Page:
You have been bipartisan in your criticism of U.S. leaders. Still, you say Trump is especially dangerous. Why is that?
The United States itself is a threat of epic proportions to the world, but Donald Trump weaponizes it in very particular, dangerous ways. The United States hasn’t been as hollowed out by neoliberal capitalism as it is now. The separation between rich and poor in the United States surpasses that of El Salvador. We see the emptying out of whatever remains of the welfare state, the militarization of the police, attempts to introduce the military through backdoor means within the borders. We’ve never seen this speed and scale of the hollowing out of the U.S. economy. And, I would argue, its cultural system, because you can’t hollow out an economy without creating an imaginary that explains it away.
It’s been a long time coming.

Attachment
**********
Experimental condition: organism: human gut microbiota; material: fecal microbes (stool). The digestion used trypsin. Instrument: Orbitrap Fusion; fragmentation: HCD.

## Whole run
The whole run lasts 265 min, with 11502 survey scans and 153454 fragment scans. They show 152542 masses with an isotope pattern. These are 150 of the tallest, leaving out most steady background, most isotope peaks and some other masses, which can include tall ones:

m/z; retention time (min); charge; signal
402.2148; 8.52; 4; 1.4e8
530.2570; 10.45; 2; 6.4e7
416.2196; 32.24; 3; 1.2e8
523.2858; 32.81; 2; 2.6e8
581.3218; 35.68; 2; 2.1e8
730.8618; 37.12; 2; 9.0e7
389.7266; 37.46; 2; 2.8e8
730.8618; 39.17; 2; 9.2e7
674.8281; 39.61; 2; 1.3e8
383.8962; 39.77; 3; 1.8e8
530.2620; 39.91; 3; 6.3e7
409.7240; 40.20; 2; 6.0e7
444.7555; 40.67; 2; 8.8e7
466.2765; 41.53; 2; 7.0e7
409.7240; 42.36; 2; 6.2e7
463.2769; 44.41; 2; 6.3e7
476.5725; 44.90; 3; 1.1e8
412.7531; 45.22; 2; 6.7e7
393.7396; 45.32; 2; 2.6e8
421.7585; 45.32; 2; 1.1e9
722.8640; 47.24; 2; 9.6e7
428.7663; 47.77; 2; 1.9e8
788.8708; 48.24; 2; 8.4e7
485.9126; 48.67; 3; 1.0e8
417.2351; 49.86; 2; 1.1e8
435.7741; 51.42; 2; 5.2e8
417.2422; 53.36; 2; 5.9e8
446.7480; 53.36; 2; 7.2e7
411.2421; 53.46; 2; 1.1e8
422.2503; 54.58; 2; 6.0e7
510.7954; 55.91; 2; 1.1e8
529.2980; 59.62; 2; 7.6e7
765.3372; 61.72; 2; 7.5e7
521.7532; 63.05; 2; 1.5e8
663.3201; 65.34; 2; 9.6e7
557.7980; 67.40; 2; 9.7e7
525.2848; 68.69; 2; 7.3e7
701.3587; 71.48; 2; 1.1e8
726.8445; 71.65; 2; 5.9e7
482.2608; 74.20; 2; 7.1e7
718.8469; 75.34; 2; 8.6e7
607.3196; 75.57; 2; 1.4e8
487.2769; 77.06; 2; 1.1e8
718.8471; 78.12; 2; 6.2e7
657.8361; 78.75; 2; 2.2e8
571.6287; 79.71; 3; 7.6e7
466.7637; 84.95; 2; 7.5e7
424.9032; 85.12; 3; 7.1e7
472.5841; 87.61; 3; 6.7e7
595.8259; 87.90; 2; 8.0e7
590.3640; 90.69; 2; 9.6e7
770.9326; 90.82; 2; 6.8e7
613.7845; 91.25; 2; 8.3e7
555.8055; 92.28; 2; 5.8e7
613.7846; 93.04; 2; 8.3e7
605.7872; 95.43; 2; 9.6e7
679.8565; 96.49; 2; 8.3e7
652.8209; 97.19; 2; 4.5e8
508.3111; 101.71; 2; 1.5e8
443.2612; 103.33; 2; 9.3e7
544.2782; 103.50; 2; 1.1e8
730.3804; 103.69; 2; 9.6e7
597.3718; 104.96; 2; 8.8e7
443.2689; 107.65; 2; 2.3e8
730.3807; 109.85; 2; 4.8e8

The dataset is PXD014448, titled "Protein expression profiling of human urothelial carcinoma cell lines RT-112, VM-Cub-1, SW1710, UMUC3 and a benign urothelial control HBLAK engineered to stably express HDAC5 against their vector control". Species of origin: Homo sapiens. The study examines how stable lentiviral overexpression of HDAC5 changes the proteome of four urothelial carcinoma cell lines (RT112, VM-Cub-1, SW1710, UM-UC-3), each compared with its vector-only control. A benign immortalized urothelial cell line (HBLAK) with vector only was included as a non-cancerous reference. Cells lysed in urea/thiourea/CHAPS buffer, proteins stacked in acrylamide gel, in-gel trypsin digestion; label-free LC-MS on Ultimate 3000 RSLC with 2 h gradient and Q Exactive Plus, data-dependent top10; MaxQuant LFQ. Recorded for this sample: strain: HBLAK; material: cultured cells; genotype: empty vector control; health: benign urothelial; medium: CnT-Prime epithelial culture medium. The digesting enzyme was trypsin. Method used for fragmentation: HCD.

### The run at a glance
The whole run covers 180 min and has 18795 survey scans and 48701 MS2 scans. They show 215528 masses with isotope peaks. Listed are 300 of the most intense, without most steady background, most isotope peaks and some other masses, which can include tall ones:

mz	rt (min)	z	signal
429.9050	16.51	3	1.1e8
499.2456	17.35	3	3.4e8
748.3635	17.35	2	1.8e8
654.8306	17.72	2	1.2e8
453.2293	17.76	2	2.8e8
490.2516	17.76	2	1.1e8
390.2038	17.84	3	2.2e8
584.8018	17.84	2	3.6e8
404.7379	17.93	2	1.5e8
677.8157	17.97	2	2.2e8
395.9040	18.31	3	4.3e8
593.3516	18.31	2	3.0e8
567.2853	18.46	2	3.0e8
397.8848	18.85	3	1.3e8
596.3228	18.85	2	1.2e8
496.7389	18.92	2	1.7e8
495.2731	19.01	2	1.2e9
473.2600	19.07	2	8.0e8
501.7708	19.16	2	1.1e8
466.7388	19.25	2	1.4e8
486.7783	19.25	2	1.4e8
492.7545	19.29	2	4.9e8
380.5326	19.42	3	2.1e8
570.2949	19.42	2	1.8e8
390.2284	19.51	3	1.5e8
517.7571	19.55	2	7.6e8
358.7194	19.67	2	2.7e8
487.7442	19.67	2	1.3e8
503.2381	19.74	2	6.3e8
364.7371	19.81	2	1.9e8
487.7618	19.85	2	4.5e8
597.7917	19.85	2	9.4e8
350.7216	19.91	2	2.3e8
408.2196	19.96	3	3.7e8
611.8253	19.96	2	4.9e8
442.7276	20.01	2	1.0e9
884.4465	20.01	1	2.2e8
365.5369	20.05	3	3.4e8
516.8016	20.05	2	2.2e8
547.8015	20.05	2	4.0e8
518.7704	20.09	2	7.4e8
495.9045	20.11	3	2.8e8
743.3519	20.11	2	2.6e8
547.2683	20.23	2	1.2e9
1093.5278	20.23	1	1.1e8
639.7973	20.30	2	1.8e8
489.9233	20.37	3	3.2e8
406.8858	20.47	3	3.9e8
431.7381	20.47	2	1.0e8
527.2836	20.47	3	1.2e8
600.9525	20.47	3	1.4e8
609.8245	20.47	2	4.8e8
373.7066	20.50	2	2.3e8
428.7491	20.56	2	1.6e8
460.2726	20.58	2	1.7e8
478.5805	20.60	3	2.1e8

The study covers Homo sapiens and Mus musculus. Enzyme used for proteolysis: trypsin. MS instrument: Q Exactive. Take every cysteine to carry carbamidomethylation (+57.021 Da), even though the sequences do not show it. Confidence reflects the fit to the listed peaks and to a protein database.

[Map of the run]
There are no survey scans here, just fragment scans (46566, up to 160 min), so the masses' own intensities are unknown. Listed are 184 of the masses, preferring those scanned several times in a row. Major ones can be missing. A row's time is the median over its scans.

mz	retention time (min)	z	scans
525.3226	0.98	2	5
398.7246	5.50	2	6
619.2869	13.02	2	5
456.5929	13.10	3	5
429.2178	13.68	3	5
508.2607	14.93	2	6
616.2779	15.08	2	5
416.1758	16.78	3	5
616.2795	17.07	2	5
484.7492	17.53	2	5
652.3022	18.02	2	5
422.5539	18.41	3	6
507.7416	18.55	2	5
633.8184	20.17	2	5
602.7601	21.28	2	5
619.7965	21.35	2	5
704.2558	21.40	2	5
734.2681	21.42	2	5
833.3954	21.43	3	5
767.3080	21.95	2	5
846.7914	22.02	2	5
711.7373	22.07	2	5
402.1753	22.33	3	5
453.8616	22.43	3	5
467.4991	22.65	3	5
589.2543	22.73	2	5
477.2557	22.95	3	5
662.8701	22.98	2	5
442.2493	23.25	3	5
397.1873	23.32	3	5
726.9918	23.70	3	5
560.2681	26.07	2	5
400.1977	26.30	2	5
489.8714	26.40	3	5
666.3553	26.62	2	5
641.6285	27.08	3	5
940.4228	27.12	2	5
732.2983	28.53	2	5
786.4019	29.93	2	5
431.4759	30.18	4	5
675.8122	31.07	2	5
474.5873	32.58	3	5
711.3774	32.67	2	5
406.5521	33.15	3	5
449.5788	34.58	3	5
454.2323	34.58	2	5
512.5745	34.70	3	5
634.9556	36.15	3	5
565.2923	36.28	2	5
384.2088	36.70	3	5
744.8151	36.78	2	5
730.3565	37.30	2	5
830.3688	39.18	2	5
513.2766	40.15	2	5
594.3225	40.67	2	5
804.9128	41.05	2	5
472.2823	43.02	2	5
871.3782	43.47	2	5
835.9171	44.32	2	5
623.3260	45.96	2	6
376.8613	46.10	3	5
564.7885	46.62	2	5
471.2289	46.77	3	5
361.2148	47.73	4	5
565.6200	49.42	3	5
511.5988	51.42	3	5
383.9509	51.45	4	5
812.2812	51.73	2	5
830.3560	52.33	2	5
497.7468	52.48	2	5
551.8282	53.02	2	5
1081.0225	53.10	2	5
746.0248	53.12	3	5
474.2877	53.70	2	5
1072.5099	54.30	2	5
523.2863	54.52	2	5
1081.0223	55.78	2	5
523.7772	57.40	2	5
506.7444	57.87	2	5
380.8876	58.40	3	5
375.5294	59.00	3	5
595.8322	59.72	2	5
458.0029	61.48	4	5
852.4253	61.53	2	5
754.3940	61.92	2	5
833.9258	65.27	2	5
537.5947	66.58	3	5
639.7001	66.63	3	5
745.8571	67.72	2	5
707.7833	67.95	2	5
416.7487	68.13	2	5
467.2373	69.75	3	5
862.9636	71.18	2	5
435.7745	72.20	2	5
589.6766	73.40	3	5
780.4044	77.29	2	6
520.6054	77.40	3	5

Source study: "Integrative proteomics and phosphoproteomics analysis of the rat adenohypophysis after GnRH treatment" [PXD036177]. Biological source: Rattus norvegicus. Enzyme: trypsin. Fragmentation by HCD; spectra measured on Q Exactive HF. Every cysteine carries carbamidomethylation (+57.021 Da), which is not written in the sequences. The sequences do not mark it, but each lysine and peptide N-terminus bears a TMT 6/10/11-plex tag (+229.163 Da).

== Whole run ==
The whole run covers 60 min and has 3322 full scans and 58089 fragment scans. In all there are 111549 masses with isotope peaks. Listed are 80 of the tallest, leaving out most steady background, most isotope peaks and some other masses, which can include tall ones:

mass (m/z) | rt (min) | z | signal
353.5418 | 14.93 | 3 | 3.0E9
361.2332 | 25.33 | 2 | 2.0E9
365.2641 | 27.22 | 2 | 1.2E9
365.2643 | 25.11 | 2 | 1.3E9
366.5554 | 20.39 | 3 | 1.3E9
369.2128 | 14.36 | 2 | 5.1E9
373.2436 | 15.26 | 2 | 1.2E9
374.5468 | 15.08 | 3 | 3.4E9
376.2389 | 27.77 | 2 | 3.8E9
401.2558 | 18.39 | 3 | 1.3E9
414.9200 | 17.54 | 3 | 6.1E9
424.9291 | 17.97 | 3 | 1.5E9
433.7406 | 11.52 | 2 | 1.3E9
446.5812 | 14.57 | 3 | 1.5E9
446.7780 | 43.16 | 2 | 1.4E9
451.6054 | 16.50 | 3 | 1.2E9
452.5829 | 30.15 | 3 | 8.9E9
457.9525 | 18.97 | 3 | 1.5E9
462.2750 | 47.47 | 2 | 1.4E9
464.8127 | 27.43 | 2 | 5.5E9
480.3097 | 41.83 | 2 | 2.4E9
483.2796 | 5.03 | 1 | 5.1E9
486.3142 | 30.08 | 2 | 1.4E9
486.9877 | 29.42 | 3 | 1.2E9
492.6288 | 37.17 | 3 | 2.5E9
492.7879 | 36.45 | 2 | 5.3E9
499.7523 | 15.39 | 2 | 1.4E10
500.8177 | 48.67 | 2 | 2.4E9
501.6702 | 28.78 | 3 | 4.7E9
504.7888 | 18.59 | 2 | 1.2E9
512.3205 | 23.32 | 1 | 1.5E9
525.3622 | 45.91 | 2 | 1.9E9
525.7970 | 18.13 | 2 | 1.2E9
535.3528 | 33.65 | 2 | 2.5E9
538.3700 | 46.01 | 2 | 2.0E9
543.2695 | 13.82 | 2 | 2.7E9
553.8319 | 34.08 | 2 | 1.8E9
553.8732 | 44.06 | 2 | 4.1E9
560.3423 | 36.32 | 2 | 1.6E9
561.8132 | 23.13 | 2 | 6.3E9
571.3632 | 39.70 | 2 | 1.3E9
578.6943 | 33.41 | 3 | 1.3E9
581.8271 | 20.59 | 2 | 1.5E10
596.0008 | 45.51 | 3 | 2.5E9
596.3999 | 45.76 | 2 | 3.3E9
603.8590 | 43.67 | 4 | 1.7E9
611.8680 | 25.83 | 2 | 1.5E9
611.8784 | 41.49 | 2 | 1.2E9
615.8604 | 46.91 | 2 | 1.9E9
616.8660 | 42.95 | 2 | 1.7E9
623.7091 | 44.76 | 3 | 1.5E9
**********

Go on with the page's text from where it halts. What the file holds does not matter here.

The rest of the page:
The decline of the United States began in the late ‘70s to early 80s, when Reagan and Thatcher really started us on the turn toward neoliberalism and the changes in the global economy. People were trying to adjust their storyline about the United States. Both political parties try to keep alive the myth of American exceptionalism. El Salvador tells another story of this country.
Over the past 30 years, I’ve visited mass grave sites. I’ve been pursued by death squads. I’ve had friends and family killed by U.S.-backed governments. I’ve seen children put in cages by Barack Obama. I’ve risked my life as a journalist to get the story out. The story of U.S. fascism from a Salvadoran perspective isn’t new because I fought a fascist military dictatorship that was backed by the United States.